The Fused Glass Process

Fused Glass is glass that is fired in a kiln at various temperatures to create a variety of effects.

The higher the temperature, the softer the glass becomes - until it is possible to competely 'fuse' two or more separate pieces of glass together.


At lower temperatures, individual pieces of glass can be attached to each other, creating a unified piece of glass but retaining the texture of the individual pieces.


It can also be placed in moulds or over forms to create shapes for a variety of bowls and dishes or even shape petals for a flower.


Glass is not always predictable in the way it behaves.  It reacts to sudden changes in temperatures which can cause a piece to crack in the kiln, whilst either heating or cooling.  So times and temperatures at different stages in any of the processes have to be controlled in order to achieve the desired effects - and within this, there are many other variables to take into account, such as the size and thickness of the glass being fired or the number of pieces in the kiln at the same time.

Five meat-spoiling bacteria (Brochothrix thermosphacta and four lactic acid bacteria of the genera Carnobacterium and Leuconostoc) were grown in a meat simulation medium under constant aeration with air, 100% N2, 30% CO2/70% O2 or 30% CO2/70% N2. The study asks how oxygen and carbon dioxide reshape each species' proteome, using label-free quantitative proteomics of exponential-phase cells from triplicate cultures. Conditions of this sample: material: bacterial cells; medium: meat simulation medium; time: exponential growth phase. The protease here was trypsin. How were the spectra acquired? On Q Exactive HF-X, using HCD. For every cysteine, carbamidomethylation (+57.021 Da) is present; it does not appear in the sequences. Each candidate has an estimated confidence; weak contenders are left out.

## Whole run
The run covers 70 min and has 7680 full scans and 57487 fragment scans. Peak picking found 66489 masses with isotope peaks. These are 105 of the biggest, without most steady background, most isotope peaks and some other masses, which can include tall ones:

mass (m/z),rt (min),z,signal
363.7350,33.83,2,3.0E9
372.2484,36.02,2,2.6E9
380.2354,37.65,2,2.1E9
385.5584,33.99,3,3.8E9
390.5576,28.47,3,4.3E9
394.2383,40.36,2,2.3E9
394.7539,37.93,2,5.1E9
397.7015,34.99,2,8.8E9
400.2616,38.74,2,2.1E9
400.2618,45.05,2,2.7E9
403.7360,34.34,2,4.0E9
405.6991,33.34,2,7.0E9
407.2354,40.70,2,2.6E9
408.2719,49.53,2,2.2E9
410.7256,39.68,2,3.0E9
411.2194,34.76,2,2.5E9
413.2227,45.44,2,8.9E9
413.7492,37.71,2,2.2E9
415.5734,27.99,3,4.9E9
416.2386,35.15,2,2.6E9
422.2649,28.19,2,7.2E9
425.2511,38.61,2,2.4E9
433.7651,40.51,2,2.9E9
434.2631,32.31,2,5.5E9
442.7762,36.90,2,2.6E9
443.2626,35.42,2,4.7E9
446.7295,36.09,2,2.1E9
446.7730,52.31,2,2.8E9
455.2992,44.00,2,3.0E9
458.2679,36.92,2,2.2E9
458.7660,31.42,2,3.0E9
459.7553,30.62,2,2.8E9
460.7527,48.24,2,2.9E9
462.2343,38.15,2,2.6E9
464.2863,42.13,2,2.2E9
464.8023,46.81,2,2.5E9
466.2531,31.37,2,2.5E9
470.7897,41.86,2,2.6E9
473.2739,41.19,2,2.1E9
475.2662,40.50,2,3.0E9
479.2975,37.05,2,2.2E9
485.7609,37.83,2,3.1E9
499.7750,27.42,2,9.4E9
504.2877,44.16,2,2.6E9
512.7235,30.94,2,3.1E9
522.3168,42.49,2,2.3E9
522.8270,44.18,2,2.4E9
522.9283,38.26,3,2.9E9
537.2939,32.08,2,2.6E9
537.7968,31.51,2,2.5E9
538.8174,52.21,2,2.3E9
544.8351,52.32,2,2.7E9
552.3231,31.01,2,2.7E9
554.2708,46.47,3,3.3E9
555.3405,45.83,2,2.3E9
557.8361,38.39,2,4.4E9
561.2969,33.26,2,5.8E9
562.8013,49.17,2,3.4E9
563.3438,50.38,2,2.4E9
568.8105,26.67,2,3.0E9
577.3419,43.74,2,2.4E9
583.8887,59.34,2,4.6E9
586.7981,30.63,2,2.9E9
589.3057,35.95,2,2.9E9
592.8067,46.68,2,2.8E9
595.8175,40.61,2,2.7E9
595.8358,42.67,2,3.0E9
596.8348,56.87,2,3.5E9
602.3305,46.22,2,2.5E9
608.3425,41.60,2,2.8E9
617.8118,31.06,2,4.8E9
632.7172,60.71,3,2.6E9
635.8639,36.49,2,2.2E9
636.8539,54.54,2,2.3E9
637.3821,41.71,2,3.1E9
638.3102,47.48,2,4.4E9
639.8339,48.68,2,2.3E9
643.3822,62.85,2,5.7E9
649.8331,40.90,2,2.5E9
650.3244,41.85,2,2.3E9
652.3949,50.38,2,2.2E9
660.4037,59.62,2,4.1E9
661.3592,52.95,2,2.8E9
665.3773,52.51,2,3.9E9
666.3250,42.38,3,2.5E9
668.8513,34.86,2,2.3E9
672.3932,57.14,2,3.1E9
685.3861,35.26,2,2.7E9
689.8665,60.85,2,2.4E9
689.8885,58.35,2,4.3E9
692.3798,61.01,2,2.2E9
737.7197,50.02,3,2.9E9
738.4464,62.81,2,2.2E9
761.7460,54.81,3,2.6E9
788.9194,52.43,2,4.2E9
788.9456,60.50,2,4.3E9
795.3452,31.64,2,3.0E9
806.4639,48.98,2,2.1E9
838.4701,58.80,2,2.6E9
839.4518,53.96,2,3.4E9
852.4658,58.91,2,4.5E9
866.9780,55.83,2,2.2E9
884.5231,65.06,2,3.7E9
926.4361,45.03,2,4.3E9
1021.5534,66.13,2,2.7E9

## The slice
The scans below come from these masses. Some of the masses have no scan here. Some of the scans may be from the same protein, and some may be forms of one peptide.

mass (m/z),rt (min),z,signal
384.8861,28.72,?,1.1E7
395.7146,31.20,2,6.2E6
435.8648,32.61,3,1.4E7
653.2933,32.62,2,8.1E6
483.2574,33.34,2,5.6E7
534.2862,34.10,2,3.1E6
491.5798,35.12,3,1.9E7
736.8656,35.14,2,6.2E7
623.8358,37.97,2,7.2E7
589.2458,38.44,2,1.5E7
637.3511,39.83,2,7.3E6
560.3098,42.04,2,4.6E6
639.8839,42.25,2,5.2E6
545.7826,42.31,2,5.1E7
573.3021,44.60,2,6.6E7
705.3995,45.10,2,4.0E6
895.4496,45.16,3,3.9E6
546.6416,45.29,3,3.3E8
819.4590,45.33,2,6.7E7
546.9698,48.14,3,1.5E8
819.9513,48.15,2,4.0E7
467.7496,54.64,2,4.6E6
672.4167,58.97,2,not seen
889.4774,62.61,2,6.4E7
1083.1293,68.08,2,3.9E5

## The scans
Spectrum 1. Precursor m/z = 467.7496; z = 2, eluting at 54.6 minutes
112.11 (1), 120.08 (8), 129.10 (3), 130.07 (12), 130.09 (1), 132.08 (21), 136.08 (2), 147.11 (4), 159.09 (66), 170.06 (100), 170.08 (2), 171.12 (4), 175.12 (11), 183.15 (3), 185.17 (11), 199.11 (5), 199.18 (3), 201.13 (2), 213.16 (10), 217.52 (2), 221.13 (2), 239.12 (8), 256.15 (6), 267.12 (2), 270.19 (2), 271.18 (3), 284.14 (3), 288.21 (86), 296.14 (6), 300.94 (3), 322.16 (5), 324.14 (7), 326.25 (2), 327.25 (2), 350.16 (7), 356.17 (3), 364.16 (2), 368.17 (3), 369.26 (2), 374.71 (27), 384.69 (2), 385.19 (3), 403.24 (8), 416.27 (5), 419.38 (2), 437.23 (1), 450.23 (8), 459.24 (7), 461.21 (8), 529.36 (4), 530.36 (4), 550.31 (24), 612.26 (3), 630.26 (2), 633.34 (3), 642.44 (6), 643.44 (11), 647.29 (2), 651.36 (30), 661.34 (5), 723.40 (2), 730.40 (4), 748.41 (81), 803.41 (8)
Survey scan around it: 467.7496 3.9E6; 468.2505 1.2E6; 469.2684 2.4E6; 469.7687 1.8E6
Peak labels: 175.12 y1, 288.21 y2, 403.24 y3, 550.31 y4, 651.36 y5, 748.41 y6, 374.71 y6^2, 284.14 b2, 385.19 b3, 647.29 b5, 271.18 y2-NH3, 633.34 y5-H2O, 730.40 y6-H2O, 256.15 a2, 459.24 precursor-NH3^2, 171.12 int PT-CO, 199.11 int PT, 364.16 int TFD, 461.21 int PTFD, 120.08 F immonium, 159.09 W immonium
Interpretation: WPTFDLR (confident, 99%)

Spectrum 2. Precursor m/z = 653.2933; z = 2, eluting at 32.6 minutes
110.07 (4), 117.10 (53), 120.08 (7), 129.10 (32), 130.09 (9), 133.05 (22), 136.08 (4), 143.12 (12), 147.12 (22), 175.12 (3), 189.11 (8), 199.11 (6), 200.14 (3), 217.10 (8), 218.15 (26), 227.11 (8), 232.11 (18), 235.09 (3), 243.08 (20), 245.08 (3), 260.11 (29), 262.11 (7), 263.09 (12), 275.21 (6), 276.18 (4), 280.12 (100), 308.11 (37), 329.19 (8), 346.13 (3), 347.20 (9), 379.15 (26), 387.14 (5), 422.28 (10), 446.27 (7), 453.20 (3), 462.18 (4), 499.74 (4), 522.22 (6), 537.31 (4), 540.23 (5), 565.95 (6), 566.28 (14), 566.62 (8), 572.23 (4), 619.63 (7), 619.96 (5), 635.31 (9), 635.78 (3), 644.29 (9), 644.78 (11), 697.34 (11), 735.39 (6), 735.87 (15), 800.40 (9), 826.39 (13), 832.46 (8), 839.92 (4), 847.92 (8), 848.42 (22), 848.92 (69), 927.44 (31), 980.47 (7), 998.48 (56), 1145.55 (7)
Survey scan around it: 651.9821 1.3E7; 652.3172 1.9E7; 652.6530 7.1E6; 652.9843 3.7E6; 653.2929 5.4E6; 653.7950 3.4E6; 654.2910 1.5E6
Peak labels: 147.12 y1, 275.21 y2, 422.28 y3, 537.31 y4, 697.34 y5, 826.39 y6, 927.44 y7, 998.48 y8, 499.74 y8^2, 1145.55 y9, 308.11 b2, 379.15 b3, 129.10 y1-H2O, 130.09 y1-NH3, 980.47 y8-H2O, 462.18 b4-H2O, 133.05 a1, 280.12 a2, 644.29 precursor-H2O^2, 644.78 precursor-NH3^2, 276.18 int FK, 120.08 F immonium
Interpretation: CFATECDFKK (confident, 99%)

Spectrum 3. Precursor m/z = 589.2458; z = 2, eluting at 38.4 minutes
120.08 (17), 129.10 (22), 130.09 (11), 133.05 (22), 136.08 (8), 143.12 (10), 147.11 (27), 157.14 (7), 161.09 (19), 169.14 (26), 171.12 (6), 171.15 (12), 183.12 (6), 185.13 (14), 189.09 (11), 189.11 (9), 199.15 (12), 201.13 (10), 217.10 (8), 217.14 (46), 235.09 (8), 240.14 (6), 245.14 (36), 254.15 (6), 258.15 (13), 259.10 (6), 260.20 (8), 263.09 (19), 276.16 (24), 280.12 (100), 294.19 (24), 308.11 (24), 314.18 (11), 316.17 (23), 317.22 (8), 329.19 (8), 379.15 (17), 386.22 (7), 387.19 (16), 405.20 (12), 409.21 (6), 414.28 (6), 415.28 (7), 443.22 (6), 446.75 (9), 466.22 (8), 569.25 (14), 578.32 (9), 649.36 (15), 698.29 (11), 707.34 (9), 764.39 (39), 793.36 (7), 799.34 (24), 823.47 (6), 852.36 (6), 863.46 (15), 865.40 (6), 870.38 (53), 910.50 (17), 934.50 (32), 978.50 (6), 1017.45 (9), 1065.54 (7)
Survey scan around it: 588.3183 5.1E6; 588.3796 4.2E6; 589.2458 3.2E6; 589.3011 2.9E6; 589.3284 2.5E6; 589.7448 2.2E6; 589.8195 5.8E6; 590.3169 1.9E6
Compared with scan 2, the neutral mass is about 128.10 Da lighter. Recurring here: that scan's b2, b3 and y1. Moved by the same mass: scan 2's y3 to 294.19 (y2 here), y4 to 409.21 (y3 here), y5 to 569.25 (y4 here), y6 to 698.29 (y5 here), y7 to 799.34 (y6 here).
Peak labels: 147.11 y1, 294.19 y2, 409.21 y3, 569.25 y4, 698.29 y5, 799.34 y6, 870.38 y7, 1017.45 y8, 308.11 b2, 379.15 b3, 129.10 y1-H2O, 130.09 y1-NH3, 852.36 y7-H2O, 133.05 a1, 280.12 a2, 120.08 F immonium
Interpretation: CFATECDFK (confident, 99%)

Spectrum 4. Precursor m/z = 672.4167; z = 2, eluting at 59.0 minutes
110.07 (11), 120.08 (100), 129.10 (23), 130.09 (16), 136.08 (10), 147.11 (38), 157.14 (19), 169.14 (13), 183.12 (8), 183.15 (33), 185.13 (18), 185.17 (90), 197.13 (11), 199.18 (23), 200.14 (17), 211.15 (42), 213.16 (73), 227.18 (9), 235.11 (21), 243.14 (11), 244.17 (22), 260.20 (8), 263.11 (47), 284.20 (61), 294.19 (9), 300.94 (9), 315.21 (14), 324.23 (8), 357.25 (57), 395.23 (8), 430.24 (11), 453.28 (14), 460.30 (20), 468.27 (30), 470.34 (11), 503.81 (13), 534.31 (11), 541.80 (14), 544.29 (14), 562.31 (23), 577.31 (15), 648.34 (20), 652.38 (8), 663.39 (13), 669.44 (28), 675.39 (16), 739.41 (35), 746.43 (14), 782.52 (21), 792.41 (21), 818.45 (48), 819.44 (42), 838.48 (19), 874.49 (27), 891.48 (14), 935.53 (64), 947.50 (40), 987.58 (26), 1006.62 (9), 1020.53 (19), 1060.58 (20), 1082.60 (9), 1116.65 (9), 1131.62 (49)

Small bubbles can sometimes be seen in the finished pieces.  These occur during the firing process and may appear to be random or uniform.  They simply add to the beauty and individuality of each design.


Controlling these processes and reactions is an everyday part of working with glass - always a challenge - but definitely rewarding when I can see the completed item and relate it to my original concept or idea.